Reviews :: Book Rating :: Books We Don't Like

Review

Rise of the Automated Aristocrats

Rise of the Automated Aristocrats

It was with a high level of excitement and healthy dose of trepidation that I dove into this book. Another Burton and Swinburne novel for me! But alas, it was the last of its kind. I couldn’t believe my eyes when I first read that this would be the end of this amazing series. I’ve had so much fun reading this one, with each story building upon the previous one, and taking me further into the brilliantly detailed chaos of Hodder’s genius. The back of the book promised an explosive conclusion to the Spring-Heeled Jack series, and although I only wanted more! more! more! I still found myself curious how the tale I began a scant five years ago would resolve itself in the end.
Read the rest of this review »

Review

The Leopard

Posted: October 16, 2015 by mtbikemom in Books We Don't Like Meta: K.V. Johansen, Fantasy
The Leopard

I wanted to like this book, was ready to love it after reading the intriguing prologue, but the rest of THE LEOPARD (Amazon) did not hold up to its early, fleeting promise. What a mess.
Read the rest of this review »

Review

Corsair

Posted: September 11, 2015 by Writer Dan in Books We Don't Like Meta: James L. Cambias, Science Fiction
Corsair

Recently, the dynamic duo of James S. A. Corey (Daniel Abraham and Ty Franck) did a Q&A over at reddit. One of the questions that came up along the way was one that I thought was pretty astute and went something along the lines of this: In your books, why are there so many manned spacecraft and a surprising dearth of unmanned, likely more cost-effective, drones doing work in space? Their response was simple: bots are boring, humans are interesting. The story told in this book tries to take a somewhat opposite tack to that and tells a “science fiction” story where all of the space stuff is handled by bots, with the humans acting in the background. And how does it all turn out? Let’s just say that our boys from the Expanse series know what they’re talking about.
Read the rest of this review »

Review

The Silver Ships

Posted: August 21, 2015 by Vanessa in Books We Don't Like Meta: S.H. Jucha, Science Fiction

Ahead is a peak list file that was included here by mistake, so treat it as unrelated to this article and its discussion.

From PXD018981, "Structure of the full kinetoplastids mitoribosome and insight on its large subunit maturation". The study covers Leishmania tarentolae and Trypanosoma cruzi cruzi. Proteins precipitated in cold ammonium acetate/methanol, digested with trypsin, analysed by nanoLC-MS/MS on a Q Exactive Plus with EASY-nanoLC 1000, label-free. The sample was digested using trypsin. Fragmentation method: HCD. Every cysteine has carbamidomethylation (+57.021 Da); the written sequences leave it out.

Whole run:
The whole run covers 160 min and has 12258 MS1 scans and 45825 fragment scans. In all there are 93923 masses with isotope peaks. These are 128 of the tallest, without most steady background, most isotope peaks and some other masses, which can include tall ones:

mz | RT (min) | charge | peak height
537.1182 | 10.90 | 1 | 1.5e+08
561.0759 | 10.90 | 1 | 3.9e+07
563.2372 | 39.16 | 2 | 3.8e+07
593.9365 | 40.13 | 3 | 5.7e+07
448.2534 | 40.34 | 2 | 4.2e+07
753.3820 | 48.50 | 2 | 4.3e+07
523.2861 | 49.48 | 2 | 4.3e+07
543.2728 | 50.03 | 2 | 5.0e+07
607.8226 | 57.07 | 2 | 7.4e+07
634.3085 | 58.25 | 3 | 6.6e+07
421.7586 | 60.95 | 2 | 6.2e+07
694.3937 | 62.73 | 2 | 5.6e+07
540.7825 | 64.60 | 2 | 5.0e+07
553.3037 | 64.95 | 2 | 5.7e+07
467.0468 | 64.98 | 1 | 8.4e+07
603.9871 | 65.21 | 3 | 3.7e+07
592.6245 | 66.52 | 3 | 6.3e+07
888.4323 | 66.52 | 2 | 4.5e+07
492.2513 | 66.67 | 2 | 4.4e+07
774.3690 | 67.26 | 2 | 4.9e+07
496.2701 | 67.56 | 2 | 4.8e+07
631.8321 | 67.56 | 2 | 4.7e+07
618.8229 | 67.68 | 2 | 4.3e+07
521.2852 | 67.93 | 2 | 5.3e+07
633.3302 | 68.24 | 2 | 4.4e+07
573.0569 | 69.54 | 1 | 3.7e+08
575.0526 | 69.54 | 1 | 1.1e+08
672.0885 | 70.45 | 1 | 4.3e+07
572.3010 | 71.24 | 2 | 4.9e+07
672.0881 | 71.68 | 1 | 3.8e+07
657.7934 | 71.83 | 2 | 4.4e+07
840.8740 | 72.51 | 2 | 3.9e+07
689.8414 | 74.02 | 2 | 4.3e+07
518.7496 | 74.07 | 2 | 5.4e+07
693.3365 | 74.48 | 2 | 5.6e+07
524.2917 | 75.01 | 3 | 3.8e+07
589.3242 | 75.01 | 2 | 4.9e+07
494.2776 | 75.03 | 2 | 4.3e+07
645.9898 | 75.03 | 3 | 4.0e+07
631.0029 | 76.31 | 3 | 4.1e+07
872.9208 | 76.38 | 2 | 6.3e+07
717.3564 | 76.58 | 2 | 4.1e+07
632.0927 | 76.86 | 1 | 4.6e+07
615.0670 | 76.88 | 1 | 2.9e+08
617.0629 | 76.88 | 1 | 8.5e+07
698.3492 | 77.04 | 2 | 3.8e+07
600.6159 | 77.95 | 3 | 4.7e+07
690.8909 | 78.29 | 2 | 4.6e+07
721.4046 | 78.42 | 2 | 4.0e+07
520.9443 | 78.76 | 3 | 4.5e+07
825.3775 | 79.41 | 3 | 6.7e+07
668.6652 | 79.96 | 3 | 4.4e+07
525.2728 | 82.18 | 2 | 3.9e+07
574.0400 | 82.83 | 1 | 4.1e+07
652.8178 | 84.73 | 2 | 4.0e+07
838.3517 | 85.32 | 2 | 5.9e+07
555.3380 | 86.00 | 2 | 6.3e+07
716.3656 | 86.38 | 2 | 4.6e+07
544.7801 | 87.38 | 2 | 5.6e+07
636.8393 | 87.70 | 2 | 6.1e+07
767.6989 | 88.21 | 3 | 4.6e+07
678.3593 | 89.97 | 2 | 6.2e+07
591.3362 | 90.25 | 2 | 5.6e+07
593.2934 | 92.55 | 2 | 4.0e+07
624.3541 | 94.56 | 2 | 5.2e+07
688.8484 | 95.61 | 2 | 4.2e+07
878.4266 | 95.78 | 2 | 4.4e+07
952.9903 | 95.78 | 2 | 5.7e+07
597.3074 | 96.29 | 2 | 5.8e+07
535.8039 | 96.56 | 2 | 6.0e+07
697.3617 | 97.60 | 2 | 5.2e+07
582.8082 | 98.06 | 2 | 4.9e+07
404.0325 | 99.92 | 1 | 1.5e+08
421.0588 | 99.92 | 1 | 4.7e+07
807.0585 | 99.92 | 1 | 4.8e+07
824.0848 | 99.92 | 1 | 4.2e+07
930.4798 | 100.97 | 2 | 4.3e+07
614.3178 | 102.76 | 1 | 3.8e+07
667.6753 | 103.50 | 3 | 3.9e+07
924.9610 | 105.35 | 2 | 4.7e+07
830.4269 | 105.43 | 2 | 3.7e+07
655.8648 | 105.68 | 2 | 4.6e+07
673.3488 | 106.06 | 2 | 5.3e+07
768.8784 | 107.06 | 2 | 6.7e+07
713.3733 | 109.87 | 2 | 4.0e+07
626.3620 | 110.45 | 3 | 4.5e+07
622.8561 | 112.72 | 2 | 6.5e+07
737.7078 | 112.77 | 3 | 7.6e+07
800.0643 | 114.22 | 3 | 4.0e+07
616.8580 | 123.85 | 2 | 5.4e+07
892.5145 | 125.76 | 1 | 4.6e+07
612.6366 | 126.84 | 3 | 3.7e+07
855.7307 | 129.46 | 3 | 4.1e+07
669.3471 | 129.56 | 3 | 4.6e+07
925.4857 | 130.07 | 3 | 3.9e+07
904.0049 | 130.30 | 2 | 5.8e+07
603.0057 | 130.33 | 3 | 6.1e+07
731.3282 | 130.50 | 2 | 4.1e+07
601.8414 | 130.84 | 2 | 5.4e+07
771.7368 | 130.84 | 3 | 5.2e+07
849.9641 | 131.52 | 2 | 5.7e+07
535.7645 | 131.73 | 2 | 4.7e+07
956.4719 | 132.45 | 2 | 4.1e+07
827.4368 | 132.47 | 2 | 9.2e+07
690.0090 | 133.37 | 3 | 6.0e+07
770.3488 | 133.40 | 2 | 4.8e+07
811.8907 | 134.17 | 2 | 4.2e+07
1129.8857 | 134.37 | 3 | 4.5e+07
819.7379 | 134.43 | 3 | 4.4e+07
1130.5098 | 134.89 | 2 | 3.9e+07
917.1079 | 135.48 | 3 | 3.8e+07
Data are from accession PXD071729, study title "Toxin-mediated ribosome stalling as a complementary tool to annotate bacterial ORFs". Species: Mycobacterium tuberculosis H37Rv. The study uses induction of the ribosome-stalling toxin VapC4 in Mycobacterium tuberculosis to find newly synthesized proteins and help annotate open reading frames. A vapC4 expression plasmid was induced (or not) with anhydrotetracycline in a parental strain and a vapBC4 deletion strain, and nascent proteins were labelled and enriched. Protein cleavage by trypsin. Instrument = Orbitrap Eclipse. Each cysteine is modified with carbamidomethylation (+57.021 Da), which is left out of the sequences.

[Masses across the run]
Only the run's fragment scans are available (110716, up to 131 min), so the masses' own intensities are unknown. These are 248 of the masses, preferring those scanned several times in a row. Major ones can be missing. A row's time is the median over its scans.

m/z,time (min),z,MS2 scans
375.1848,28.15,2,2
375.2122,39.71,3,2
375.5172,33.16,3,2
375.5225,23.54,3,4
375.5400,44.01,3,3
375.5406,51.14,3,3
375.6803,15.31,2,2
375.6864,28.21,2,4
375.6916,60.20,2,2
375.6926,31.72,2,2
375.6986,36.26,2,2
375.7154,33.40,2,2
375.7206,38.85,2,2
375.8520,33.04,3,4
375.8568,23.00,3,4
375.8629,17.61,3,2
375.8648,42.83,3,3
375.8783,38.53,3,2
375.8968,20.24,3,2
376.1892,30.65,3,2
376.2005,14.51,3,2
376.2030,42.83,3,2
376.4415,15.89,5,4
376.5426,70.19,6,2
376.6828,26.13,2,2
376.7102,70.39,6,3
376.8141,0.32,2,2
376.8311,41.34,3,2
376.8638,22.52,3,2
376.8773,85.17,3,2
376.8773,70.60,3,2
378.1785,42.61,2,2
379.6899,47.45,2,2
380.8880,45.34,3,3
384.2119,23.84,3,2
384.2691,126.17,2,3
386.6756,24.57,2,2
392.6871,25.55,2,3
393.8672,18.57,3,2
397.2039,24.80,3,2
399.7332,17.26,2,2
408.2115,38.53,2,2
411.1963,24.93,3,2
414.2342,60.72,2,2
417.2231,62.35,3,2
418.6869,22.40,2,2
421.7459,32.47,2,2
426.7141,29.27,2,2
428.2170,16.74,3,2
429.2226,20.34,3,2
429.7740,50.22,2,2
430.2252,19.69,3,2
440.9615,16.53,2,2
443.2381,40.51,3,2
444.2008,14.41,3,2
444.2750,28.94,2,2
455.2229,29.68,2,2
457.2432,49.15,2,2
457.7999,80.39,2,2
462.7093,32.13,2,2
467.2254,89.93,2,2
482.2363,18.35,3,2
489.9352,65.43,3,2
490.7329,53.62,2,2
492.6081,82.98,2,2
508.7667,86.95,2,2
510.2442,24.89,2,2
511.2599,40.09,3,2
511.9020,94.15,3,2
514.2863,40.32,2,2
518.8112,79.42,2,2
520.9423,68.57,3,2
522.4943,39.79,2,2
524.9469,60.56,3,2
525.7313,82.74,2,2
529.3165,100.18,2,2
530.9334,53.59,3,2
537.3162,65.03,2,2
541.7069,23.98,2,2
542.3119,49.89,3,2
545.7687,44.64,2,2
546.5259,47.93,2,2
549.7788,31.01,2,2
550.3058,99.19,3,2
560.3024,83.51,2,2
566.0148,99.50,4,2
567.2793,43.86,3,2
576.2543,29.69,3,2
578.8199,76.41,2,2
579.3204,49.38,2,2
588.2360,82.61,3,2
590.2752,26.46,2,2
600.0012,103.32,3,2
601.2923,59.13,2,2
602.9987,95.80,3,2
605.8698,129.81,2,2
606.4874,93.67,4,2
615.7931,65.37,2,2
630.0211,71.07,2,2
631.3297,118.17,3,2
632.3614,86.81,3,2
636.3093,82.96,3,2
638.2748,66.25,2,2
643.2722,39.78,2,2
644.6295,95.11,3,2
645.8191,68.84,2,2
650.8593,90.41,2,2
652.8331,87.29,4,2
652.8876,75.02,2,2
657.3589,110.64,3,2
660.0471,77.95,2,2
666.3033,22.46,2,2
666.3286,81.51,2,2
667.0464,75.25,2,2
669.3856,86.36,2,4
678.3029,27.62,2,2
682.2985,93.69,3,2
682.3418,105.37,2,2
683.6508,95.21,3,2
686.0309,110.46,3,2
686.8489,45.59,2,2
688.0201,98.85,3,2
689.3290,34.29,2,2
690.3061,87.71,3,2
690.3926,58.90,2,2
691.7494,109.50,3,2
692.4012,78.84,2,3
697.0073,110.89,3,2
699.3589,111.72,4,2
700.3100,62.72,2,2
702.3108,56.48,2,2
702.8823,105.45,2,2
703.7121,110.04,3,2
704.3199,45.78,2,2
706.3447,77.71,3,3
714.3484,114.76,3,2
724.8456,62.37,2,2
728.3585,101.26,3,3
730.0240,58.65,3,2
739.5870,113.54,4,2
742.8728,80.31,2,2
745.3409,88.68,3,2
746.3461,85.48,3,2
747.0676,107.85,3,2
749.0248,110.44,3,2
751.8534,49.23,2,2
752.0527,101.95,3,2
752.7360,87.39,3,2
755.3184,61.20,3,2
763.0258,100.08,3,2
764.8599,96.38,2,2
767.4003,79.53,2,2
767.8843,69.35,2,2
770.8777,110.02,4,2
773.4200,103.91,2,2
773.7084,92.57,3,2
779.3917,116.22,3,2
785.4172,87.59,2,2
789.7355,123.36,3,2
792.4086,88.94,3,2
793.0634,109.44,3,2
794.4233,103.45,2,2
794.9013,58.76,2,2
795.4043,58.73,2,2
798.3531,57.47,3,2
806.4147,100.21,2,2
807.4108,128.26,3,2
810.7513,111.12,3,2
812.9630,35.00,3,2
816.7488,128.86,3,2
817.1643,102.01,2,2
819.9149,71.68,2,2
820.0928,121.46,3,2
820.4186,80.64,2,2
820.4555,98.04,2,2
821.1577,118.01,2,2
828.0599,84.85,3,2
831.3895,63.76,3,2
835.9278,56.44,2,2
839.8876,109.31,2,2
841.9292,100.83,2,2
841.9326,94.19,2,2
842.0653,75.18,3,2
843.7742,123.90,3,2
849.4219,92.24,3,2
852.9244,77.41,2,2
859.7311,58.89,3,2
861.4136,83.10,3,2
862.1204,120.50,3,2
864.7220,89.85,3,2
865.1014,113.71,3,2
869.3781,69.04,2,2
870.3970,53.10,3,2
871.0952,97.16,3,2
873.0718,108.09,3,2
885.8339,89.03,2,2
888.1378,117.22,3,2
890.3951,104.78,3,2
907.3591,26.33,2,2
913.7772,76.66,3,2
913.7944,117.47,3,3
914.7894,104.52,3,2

The Silver Ships

Seven hundred years ago humans took to the stars after Earth’s resources could no longer support the population. The colonist ships headed to different systems and lost communication with each other. Until one fateful day when tug captain Alex Racine discovers a derelict ship of unknown origin. He quickly learns that the ship is run by an AI, that some of the crew are in stasis… and that it came from a completely different system from his own. The superior technology fascinates him and he assumes it must be alien, until the crew are awakened by the AI computer and he discovers that they are descendants from another Earth colony ship.

And that the reason their ship was damaged and many of their crew dead is because aliens had attacked them.
Read the rest of this review »

Review

All Those Vanished Engines

Posted: July 24, 2015 by Writer Dan in Books We Don't Like Meta: Paul Park, Science Fiction
All Those Vanished Engines

There is a tale written by a chap you might have heard of before (Hans Christian Andersen) about an Emperor that is duped by a couple of swindlers into paying for clothes made out of cloth that is not there. It’s called “The Emperor’s New Clothes” (just in case 😉 ), and it’s a wonderful tale that at its face can be viewed as being about not allowing yourself to be lied to and taken advantage of because you want something so badly, but has deeper meaning about not believing what everyone else does just because everyone else believes it. Once I’d written this review, I realized that a triggered remembrance of this old tale is exactly what I’d need in order to finish up. So let’s get to it.